Orteza v. Monongalia County General Hosp
In Orteza v. Monongalia County General Hosp., 173 W.Va. 461, 466, 318 S.E.2d 40, 45 (1984), the Court discussed at length the status of Monongalia General, listing all of its public and private characteristics.
After weighing these characteristics, the Court concluded:
"Certainly, the appellant Hospital Company lies somewhere in the twilight zone between a government instrumentality and a private charity. The record does not establish any nexus between the state and the Hospital Company's personnel decisions, and the trend in state action decisions would seem to be away from finding state action in cases involving personnel at quasi-public institutions. Nevertheless, we shall assume arguendo, that the hospital is a public agency for our purposes here and analyze the case before us from that point of view." (Orteza, 173 W.Va. at 466, 318 S.E.2d at 45.)
In Orteza, the Court noted:
The appellant hospital is housed in facilities that are owned by the Monongalia County Building Commission, a public body, and leased to the private hospital corporation. The hospital must make periodic financial reports to the county, which can then review them to insure proper management of the hospital. Moreover, the Monongalia County Building Commission exercises real and substantial power over the selection of members of the appellant's Board of Trustees. According to the Hospital's by-laws, the Board of Trustees submits three names to the Building Commission, which then has thirty days to select one of the nominees, if it finds one to be acceptable. The Building Commission is a public body, an agency of the County Commission created specifically by the latter to accommodate the construction and administration of Monongalia General Hospital.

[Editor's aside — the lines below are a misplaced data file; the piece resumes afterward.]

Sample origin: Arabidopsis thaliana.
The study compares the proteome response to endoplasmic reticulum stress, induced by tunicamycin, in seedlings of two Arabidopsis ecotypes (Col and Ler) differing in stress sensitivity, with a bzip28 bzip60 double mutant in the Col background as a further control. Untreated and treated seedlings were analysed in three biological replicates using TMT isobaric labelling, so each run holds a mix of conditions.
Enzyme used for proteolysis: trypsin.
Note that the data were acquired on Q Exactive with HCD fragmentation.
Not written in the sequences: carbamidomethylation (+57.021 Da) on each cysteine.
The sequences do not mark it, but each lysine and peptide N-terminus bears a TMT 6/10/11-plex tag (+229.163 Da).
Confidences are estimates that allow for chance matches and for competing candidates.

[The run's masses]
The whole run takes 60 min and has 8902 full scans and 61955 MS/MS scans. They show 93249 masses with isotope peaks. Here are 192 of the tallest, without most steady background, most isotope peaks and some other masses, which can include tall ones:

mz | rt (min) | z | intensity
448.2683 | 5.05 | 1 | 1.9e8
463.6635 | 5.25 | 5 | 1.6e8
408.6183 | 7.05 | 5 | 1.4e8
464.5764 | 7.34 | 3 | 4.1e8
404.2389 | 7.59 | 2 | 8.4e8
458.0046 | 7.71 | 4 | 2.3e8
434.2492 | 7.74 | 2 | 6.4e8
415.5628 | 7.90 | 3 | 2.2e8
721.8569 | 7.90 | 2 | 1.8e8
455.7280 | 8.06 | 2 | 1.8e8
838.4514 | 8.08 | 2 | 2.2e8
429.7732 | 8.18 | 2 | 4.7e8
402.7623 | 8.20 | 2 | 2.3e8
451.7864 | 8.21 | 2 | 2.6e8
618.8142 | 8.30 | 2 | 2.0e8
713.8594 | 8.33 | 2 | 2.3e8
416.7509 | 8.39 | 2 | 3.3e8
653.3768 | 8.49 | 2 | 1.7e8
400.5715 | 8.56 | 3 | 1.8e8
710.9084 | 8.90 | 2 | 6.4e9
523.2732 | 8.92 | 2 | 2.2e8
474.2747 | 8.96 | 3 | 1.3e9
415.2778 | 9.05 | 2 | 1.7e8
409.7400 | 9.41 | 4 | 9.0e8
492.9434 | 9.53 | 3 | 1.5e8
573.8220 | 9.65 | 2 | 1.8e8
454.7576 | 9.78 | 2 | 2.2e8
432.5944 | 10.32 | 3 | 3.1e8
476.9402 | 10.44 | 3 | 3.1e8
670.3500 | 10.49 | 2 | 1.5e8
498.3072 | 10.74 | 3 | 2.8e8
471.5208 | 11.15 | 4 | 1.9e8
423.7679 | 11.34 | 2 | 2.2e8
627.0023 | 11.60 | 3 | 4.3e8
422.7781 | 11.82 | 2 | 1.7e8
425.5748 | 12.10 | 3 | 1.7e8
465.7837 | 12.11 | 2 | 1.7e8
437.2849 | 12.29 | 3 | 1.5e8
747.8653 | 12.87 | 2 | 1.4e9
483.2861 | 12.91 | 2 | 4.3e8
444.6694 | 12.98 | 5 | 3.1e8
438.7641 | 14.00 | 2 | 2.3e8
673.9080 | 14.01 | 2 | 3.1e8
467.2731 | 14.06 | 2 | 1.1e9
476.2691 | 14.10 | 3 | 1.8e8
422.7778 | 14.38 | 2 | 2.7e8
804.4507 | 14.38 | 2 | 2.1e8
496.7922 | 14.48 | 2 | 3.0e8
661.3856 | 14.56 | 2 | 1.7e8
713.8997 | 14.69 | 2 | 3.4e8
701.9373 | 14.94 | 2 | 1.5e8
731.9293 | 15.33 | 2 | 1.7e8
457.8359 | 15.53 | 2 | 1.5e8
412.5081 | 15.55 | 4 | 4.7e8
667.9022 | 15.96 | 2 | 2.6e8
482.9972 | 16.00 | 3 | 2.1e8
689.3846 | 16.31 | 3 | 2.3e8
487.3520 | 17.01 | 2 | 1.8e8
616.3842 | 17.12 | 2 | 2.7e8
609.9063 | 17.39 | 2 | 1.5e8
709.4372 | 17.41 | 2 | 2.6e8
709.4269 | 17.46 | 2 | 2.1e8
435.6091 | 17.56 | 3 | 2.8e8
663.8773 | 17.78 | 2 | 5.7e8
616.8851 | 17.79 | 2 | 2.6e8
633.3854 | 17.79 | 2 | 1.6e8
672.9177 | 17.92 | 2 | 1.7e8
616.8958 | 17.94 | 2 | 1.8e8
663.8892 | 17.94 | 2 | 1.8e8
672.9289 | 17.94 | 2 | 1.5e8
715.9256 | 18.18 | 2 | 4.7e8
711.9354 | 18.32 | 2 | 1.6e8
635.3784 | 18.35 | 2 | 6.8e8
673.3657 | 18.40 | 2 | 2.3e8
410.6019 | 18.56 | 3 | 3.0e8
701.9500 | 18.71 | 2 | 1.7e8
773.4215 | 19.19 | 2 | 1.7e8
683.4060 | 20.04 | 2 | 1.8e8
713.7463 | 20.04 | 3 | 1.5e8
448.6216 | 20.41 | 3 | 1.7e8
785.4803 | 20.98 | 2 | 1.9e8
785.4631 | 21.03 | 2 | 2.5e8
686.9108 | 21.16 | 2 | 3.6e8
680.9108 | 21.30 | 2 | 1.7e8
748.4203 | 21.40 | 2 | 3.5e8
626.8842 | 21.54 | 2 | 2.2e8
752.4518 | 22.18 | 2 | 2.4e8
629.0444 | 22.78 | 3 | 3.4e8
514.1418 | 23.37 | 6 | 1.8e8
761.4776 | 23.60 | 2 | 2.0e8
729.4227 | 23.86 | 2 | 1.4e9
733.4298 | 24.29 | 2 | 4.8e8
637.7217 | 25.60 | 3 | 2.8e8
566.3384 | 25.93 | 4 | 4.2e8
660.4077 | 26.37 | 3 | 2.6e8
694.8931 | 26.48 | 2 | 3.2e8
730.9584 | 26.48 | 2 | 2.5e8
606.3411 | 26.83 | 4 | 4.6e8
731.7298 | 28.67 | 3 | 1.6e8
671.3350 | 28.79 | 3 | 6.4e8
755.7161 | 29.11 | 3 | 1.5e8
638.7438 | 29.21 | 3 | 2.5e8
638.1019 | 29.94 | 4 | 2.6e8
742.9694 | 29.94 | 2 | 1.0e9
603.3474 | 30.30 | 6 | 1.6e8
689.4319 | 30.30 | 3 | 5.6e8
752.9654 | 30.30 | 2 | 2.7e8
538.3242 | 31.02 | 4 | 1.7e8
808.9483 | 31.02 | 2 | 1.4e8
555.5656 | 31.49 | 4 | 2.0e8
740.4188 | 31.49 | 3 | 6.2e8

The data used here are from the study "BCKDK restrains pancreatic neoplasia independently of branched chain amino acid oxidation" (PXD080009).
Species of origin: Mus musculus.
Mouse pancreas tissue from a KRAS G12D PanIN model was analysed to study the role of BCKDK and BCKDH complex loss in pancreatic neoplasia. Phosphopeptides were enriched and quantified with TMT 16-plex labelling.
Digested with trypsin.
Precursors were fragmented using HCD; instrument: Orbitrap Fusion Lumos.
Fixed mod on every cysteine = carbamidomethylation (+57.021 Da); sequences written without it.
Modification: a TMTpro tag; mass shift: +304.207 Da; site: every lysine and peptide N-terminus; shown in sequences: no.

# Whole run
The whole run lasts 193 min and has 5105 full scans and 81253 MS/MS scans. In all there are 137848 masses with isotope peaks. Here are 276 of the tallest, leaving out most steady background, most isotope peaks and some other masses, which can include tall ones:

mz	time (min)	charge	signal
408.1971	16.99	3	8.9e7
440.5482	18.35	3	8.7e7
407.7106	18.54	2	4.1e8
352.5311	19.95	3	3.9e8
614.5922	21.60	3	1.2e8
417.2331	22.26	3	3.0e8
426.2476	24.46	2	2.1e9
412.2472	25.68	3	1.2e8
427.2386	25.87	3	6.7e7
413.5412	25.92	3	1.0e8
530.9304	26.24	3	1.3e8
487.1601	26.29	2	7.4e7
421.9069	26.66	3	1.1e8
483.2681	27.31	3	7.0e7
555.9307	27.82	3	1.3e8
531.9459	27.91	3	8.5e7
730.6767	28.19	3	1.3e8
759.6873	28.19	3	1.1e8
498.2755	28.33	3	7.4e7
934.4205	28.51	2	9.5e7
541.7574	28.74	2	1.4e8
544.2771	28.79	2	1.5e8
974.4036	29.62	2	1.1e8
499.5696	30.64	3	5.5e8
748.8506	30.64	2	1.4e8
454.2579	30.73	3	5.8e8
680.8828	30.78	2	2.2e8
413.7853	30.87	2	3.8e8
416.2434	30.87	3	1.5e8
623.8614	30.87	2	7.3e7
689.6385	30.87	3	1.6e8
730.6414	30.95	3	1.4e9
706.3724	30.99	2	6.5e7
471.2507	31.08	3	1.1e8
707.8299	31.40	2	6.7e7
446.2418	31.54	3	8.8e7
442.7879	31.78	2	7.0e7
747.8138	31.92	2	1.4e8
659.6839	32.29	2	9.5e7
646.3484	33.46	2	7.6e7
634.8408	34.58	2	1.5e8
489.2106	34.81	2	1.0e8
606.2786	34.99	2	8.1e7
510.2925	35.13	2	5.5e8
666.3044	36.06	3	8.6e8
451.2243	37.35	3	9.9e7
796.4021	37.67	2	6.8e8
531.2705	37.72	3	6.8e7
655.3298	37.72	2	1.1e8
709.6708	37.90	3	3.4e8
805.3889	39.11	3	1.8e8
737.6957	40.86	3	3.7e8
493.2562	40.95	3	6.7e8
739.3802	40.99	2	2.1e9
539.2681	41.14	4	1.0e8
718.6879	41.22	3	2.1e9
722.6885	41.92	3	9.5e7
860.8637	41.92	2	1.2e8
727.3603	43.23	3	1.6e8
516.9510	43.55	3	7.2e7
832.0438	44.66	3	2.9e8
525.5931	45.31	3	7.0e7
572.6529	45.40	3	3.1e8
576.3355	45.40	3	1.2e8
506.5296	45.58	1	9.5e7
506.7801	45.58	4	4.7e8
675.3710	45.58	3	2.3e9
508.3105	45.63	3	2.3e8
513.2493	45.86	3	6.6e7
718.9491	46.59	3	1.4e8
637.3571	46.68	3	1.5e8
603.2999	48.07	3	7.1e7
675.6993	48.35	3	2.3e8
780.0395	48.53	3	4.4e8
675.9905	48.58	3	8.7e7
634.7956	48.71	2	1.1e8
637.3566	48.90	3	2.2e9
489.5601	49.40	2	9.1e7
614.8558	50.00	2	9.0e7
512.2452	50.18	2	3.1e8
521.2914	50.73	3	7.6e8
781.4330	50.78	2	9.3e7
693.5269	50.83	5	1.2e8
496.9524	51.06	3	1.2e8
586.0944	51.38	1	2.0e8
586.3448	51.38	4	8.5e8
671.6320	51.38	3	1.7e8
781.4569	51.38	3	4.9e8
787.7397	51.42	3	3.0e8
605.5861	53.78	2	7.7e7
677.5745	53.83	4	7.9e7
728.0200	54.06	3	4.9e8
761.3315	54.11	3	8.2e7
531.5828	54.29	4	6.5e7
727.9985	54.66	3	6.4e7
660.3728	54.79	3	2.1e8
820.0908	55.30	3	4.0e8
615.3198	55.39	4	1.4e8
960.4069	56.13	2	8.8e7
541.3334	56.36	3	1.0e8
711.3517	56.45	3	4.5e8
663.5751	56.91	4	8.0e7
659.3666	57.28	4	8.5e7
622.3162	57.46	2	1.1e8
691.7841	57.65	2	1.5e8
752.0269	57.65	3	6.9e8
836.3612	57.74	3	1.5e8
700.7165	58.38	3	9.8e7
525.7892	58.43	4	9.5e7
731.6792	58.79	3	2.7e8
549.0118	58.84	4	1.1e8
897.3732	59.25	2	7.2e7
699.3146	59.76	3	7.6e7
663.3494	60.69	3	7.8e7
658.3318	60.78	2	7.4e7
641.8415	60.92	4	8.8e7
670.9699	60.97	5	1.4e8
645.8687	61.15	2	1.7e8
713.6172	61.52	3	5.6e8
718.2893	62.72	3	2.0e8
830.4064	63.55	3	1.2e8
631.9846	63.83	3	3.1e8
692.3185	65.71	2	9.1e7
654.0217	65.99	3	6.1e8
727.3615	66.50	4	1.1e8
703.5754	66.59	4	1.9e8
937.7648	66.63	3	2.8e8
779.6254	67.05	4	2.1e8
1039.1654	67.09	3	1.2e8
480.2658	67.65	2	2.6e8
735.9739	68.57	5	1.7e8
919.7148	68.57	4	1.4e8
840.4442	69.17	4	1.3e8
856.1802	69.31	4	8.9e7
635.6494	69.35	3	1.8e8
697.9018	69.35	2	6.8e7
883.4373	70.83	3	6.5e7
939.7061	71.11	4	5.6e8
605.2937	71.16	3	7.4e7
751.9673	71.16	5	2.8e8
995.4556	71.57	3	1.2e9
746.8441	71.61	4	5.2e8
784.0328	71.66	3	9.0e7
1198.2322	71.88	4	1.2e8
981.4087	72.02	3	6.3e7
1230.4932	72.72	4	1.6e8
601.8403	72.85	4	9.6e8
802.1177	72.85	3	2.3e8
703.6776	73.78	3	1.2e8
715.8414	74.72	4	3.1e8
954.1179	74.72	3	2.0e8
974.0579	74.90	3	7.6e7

Furthermore the hospital has been and remains dependent on public resources for its operation. Public funds financed nearly all of the construction of the appellant's physical plant and the county established the Building Commission specifically to secure funding from the Farmer's Home Administration. The Building Commission issued bonds to help finance construction, and the hospital derives more than one third of its revenue from governmental sources. At the time this case was tried the hospital also participated in the West Virginia Public Employees Retirement Plan, which through joint state and employee contributions, provides pension benefits to state employees. . . .
Having said all of that, however, it should also be noted that Monongalia General Hospital has several important private characteristics. The hospital was incorporated by private individuals . . . as a conscious decision to move the facility away from the political arena and to make it a more attractive recipient of revenue bond funding. Thus, the hospital's private status can be seen as a necessary factor in its continued existence. Secondly, the Hospital Company receives no funding from the County Commission nor does it receive other direct payments from the state. Finally, the Hospital Company is classified by the Internal Revenue Service as a private, not-for-profit corporation.
(Orteza, 173 W.Va. at 464-65, 318 S.E.2d at 43-44.)